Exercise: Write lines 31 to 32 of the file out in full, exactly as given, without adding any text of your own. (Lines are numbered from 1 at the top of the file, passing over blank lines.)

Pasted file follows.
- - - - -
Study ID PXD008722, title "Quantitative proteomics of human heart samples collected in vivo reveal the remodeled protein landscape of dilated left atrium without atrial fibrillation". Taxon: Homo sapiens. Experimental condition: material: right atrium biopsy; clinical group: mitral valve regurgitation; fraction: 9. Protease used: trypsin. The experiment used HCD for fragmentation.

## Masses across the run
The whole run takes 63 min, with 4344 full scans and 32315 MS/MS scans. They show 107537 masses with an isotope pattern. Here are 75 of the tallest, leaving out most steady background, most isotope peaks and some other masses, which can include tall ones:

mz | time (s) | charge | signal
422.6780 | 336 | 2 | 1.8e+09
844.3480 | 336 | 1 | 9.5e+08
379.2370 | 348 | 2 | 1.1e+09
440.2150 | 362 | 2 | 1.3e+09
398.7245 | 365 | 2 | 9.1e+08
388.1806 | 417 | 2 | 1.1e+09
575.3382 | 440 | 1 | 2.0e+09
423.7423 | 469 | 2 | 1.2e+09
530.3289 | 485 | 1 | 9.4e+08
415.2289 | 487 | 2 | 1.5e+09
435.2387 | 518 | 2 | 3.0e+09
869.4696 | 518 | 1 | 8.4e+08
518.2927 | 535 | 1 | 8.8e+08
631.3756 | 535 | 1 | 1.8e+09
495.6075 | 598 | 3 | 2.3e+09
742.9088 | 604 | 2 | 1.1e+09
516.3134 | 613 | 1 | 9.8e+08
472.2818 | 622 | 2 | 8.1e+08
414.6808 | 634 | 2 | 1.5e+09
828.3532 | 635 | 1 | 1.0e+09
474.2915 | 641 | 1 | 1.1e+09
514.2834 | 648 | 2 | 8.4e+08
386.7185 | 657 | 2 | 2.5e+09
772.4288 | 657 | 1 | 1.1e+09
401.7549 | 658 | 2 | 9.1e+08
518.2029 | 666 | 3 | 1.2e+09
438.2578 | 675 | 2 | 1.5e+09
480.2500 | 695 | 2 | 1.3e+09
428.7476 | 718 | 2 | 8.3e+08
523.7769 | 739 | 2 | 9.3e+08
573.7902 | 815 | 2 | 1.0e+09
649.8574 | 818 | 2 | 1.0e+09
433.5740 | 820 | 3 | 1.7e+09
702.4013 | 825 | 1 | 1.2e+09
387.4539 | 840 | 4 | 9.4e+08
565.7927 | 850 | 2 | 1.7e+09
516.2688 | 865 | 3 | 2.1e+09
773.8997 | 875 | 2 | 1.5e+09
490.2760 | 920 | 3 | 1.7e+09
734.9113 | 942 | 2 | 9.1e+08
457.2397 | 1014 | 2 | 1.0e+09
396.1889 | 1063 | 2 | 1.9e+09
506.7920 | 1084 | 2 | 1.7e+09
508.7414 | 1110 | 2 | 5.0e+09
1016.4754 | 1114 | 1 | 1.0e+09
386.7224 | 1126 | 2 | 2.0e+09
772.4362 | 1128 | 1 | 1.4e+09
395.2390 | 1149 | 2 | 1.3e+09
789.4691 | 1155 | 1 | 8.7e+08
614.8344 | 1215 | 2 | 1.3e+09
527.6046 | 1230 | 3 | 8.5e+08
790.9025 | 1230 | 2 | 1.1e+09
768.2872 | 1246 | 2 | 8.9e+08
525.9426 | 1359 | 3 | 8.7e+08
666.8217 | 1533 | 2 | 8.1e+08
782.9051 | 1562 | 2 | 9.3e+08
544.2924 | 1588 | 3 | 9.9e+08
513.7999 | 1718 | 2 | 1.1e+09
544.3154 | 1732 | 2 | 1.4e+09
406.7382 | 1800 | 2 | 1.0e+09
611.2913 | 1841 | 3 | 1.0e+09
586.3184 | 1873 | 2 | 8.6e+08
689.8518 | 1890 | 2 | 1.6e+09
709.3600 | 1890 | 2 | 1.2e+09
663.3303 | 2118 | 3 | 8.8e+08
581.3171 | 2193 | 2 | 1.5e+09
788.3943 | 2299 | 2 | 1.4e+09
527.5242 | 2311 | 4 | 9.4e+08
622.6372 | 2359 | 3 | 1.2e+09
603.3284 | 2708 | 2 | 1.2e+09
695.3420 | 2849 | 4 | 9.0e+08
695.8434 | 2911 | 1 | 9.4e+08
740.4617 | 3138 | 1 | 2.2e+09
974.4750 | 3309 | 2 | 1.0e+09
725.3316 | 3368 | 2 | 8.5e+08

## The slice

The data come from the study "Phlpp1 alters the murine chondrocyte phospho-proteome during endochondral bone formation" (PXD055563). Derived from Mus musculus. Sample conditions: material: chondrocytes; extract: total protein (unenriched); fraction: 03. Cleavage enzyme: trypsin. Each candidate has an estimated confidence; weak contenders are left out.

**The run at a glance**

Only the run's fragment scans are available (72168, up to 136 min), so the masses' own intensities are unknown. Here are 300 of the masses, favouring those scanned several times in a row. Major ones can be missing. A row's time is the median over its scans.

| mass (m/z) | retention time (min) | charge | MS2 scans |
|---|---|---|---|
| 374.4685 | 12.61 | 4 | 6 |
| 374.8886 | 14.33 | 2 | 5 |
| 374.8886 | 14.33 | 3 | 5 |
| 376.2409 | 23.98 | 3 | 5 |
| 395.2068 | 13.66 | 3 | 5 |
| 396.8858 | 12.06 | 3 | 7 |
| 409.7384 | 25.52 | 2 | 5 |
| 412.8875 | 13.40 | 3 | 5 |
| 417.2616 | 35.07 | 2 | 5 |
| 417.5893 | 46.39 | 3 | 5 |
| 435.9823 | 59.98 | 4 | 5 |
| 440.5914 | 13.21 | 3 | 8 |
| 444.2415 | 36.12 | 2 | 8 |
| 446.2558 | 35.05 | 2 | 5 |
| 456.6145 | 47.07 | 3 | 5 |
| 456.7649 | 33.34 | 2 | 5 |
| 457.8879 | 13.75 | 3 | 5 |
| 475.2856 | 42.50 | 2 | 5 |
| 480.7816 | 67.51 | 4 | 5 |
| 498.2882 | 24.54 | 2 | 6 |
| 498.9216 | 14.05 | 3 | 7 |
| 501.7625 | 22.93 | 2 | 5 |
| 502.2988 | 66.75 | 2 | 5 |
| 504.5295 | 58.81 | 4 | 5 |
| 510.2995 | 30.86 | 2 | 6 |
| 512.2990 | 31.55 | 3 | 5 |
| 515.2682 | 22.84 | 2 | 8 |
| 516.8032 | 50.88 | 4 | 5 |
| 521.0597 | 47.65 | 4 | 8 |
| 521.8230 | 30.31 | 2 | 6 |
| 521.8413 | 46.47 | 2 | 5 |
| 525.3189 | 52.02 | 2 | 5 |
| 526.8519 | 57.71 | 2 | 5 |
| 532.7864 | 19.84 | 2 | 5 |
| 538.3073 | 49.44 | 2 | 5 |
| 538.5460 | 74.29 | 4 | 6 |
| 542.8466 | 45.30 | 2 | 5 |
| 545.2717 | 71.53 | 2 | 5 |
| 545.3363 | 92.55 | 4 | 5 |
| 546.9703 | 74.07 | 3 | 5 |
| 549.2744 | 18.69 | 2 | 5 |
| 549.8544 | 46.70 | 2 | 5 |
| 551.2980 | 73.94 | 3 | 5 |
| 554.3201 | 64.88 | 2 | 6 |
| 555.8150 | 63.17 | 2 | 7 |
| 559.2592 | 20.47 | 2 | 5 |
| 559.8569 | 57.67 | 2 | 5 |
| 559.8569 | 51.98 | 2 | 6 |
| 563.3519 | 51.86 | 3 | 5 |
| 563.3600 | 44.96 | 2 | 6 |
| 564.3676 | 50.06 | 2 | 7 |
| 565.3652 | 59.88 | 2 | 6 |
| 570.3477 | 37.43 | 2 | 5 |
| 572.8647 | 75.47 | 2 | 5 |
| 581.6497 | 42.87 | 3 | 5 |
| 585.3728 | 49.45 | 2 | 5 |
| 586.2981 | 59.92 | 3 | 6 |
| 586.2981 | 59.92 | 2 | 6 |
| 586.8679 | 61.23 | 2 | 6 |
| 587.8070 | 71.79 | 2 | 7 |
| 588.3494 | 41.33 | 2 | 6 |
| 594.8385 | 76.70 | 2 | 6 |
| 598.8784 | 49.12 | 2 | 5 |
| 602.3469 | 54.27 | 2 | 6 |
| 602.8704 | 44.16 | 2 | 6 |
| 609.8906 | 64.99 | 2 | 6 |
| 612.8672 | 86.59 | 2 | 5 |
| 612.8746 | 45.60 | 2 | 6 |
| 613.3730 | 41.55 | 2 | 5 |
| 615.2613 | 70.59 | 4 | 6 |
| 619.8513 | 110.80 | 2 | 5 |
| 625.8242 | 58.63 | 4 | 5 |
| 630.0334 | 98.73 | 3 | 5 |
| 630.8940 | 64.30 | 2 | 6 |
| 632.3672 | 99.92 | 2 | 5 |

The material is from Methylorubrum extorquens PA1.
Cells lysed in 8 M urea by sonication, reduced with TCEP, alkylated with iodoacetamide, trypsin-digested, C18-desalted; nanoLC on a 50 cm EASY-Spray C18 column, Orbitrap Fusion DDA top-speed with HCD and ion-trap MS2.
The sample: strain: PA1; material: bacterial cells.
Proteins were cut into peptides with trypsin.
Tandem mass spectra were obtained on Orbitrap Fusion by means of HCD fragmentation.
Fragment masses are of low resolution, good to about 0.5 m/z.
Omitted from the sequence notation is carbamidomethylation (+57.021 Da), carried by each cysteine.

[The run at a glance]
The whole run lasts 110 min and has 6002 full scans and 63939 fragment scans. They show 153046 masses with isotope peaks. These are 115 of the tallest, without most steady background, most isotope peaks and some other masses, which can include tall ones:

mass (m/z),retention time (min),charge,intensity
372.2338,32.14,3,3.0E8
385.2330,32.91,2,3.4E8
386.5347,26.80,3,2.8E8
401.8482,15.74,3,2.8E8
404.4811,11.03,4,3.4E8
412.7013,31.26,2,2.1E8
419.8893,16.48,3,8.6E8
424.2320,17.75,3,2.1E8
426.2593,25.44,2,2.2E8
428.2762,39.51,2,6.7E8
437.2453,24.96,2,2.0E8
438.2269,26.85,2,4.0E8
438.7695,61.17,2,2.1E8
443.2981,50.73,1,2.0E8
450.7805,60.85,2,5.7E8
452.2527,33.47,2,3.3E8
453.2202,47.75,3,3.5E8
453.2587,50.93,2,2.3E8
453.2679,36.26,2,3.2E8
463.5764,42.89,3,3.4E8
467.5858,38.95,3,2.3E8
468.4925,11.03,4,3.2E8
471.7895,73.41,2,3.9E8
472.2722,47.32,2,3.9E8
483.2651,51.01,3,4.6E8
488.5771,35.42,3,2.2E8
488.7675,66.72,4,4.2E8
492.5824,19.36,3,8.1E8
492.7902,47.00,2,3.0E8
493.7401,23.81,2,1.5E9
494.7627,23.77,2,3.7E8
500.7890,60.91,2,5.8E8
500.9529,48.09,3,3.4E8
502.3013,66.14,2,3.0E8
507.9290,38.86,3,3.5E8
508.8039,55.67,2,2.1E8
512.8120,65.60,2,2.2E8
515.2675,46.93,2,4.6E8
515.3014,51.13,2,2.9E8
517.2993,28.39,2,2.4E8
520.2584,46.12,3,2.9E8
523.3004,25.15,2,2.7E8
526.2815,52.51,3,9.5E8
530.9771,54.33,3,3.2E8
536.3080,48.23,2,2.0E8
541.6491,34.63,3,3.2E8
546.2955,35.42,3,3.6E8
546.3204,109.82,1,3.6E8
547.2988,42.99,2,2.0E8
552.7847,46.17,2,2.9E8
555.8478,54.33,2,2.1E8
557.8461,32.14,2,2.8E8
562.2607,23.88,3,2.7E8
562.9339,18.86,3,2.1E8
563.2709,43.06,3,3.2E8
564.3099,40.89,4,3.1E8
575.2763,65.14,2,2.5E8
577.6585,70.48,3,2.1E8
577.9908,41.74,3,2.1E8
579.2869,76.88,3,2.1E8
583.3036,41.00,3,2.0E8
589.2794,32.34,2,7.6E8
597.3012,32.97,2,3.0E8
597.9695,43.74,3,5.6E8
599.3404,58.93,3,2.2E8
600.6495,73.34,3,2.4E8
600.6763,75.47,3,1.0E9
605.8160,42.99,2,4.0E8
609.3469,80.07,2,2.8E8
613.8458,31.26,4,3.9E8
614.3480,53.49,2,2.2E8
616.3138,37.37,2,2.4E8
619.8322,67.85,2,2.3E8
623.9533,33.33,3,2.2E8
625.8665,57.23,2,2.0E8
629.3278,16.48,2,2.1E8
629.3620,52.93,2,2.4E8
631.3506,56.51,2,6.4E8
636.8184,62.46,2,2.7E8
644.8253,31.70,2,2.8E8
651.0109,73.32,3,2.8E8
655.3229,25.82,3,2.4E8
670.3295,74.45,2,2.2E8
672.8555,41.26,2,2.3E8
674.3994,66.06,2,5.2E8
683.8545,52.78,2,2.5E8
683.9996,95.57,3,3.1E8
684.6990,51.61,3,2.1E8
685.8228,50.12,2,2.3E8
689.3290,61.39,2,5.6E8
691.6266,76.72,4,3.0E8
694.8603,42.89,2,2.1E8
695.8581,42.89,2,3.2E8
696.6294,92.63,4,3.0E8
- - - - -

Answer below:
438.2578 | 675 | 2 | 1.5e+09
480.2500 | 695 | 2 | 1.3e+09